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I am trying to get the fontsize and fontfamily that my browser uses to display alerts, prompts etc. So I do:
alert(document.body.style.fontFamily); but it shows me a blank alert. Where am I going wrong?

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marked as duplicate by Shadow Wizard, ollo, Alex, Kamyar Nazeri, Jon Lin Mar 5 '13 at 20:44

This question has been asked before and already has an answer. If those answers do not fully address your question, please ask a new question.

4 Answers

up vote 0 down vote accepted

SomeElement.style.SomeStyle only picks up styles that are defined in the style attribute of the element. Therefore if you don't specifically have <body style="font-family:blah"> then you will have no result.

It is possible to get the style from the stylesheet using getComputedStyle, however this requires a shim in older IE:

window.getComputedStyle = window.getComputedStyle || function(e) {return e.currentStyle;};

And besides, this isn't really what you're looking for.

You can in theory get the default style of text on the webpage like so:

window.getComputedStyle(document.createElement('div')).fontFamily;

However, this isn't necessarily (and usually isn't) the same font as the one used in alerts and prompts. These are rendered by the OS as opposed to the browser, so there is unfortunately no way to know if the user has changed the font in their settings. If it helps, I believe the default for such boxes is Arial 10pt.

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Controls such as alert (confirm, prompt) boxes are rendered by the operating system, not the browser. You cannot control this.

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Actually they are rendered by the browser, and each browser renders them in its own style. –  kennebec Mar 5 '13 at 17:26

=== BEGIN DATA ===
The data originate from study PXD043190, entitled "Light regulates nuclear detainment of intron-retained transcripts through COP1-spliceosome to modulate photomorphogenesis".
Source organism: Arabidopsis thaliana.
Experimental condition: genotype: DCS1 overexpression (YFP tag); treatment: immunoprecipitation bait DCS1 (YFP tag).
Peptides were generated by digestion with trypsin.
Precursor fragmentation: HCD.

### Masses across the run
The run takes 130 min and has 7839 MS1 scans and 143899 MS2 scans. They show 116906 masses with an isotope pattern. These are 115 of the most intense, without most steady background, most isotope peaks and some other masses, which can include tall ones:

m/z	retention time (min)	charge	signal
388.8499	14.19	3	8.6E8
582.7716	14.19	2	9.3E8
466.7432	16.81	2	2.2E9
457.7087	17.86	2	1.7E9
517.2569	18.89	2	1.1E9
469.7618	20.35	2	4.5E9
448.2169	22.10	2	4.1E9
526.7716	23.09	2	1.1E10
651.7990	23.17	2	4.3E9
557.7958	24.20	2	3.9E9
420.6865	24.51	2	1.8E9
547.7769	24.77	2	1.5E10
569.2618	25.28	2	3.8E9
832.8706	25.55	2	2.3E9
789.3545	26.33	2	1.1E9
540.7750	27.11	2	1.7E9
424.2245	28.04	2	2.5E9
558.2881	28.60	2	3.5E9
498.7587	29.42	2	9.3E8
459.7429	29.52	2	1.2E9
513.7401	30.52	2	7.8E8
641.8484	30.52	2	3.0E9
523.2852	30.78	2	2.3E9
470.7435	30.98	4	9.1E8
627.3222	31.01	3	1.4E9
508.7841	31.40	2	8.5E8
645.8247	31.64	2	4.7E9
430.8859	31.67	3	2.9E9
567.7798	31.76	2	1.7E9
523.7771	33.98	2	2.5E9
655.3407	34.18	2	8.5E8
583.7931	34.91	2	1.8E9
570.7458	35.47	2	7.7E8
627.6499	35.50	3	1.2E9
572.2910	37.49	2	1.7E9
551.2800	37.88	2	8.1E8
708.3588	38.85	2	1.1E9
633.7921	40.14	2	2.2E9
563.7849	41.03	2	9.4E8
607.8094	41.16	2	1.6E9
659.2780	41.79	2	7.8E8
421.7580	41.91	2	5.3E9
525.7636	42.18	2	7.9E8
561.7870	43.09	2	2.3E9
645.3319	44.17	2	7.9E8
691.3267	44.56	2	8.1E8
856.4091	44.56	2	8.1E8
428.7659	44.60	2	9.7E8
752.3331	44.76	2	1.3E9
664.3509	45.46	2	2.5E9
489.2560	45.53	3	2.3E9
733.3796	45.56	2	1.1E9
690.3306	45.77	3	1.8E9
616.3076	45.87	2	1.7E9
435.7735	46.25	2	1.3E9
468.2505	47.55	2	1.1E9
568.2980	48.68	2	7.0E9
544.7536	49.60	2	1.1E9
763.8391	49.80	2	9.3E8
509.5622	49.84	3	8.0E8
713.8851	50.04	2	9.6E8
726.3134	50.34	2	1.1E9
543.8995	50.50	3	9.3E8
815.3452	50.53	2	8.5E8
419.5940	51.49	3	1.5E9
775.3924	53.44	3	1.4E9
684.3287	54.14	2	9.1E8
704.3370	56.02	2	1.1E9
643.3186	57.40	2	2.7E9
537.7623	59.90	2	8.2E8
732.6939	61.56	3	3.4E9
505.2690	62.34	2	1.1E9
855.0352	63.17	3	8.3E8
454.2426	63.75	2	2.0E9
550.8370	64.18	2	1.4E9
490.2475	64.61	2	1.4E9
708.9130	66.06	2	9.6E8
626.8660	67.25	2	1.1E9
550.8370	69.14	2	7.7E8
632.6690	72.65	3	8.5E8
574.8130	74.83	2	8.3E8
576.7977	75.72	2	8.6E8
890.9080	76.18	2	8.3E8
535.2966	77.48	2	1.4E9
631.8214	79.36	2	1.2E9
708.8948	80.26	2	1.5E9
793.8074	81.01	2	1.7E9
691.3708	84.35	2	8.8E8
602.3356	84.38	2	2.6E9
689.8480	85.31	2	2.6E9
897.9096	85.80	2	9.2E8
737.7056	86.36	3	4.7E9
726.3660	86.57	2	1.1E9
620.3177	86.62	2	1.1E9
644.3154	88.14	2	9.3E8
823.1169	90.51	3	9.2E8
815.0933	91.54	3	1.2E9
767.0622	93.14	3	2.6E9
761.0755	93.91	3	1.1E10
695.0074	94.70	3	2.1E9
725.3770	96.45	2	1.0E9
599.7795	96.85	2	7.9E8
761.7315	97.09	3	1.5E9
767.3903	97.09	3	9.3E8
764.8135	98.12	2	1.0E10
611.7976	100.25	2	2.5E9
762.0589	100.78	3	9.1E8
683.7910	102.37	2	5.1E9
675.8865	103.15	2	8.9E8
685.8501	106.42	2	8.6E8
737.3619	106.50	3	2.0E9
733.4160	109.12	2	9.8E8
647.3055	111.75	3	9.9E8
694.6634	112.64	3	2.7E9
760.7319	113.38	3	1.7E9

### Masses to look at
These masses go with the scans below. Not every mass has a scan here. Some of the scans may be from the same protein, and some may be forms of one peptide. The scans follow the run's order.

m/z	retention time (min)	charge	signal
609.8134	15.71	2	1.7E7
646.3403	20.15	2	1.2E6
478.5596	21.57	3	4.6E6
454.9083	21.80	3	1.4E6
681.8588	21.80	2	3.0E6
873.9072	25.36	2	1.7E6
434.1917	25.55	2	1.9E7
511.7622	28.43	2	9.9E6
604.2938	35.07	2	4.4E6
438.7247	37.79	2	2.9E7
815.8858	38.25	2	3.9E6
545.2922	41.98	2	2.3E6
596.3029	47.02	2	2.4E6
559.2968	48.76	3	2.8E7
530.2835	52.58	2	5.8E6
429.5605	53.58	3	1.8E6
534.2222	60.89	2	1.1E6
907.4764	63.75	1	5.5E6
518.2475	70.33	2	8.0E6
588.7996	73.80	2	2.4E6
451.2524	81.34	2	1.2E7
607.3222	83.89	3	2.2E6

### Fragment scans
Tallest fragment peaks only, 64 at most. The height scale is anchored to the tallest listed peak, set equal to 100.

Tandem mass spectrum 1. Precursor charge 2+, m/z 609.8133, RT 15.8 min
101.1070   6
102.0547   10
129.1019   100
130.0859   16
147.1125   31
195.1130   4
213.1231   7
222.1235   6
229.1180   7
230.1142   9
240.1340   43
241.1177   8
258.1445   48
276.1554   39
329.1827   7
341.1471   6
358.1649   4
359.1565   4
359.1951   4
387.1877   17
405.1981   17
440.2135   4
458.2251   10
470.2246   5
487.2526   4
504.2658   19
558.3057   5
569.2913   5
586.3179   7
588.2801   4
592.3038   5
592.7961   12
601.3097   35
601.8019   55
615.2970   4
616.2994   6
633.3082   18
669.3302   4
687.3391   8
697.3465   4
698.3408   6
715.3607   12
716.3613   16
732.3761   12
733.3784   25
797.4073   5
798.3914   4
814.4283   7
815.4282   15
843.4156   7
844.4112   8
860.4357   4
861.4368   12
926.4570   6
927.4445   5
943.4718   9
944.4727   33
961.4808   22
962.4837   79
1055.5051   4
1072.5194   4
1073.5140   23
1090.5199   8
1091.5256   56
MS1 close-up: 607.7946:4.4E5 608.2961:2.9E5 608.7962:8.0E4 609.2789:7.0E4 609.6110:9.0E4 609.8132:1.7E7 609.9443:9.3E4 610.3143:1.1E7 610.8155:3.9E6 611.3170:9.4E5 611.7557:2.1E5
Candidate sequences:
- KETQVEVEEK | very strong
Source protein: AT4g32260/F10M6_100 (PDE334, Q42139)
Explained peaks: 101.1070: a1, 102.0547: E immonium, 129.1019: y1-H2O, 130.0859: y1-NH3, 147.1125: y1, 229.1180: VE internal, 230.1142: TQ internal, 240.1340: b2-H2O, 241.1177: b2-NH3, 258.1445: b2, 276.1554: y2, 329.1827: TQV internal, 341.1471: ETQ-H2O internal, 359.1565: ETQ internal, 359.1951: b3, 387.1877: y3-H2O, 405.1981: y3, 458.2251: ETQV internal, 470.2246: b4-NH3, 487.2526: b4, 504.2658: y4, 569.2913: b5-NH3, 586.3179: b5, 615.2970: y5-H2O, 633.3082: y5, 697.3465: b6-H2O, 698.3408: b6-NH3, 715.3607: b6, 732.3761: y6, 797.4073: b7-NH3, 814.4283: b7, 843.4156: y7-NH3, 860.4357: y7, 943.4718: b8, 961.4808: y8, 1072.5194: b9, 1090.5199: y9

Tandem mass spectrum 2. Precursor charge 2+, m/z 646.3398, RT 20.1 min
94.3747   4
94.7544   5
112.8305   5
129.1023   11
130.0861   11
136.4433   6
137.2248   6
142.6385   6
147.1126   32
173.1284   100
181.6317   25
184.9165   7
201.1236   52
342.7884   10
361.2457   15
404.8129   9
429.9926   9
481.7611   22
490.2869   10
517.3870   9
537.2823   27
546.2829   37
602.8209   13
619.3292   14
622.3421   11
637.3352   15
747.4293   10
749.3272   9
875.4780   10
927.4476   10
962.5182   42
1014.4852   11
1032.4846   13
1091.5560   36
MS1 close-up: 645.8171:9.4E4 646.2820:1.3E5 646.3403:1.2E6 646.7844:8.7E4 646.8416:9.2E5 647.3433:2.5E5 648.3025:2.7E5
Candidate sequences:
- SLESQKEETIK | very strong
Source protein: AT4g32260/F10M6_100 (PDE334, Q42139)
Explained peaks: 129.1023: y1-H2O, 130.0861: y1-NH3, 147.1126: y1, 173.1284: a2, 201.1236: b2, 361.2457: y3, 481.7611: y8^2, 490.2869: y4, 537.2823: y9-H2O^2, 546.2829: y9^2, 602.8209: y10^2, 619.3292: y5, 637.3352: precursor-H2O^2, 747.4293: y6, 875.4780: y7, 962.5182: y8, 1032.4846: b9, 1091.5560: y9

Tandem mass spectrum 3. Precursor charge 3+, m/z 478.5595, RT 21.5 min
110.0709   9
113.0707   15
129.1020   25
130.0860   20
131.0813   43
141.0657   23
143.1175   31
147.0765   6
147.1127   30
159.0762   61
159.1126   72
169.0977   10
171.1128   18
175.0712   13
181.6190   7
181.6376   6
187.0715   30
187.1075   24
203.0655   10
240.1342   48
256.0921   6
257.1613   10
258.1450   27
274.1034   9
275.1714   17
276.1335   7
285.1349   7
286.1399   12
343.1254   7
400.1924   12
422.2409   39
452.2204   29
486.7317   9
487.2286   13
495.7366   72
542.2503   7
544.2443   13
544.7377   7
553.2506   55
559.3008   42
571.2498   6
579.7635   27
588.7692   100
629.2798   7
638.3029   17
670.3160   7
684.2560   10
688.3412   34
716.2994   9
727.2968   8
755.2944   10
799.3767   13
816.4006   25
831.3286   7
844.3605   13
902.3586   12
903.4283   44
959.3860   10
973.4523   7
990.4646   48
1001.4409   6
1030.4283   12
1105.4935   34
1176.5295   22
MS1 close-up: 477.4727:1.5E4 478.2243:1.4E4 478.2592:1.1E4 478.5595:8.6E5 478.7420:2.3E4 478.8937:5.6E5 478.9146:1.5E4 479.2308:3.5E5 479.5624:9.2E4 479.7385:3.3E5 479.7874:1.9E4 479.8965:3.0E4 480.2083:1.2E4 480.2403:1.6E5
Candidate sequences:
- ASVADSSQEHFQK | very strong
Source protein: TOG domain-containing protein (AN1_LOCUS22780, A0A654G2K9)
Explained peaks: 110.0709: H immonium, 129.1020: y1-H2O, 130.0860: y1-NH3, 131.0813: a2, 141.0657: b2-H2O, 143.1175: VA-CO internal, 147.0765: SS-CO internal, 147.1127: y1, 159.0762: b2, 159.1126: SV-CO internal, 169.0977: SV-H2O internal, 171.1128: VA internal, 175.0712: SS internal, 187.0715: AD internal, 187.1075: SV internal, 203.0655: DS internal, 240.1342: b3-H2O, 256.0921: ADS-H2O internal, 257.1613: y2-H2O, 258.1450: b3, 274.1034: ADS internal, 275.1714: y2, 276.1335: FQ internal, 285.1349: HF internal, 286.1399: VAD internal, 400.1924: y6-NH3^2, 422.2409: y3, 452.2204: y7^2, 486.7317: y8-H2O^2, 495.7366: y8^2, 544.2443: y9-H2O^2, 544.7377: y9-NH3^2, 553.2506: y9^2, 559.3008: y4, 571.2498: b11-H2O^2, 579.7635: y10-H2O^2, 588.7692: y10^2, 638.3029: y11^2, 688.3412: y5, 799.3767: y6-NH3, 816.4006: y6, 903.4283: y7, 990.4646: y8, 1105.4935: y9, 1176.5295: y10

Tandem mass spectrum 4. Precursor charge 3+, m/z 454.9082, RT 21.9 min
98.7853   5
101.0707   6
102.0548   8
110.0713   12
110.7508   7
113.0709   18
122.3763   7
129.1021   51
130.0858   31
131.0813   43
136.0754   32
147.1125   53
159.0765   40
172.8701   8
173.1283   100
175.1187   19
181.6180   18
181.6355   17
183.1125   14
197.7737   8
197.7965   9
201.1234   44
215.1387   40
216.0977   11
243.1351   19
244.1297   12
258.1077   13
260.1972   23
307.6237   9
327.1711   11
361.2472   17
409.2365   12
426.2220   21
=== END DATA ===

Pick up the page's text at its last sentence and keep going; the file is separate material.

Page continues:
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Well, I agree with what Kolink says above, but there something you may also want to try:

<body id="body">
<script>
var theCSSprop = window.getComputedStyle(document.getElementById("body"),null).getPropertyValue("font-family");
console.log(theCSSprop); // output: serif
</script>
</body>

With the above code, once you open your FF and change the Proportional setting, you may see the out put is also changed. Have fun :)

enter image description here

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You can't directly measure a dialog, but you can use a keyword to set the font of an element to a browser system font and examine that element.

You can dynamically create a hidden element with style="font:message-box", this example uses the existing css of a page:

<!doctype html>
<html lang="en">
<head>
<meta charset= "utf-8">
<title>Small Page</title>
<style>
.message{border:2px black ridge;font:message-box}
</style>

</head>
<body>

<div class="message">

<p><strong>"Here's another fine mess you've gotten us in."- 
        <em> Oliver Hardy</em></strong></p>
</div>

<script>
onload= function(){
    var who= document.getElementsByTagName('div')[0],props;
    if(window.getComputedStyle){
        who= getComputedStyle(who, ''),
        props= ['font-family', 'font-size', 'font-weight', 
        'line-height'].map(function(itm){
            return itm+': '+who.getPropertyValue(itm);
        });     
    }
    else if(who.currentStyle){//IE<9
        who= who.currentStyle;
        props= ['fontFamily', 'fontSize', 'fontWeight',
        'lineHeight'].map(function(itm){
            return itm+': '+ who[itm];
        });
    }
    alert(props.join('\n'));
}

if(!Array.prototype.map){//IE<9
    Array.prototype.map= function(fun, scope){
        var T= this, L= T.length, A= Array(L), i= 0;
        if(typeof fun== 'function'){
            while(i<L){
                if(i in T){
                    A[i]= fun.call(scope, T[i], i, T);
                }
                ++i;
            }
            return A;
        }
    }
}

</script>
</body>
</html>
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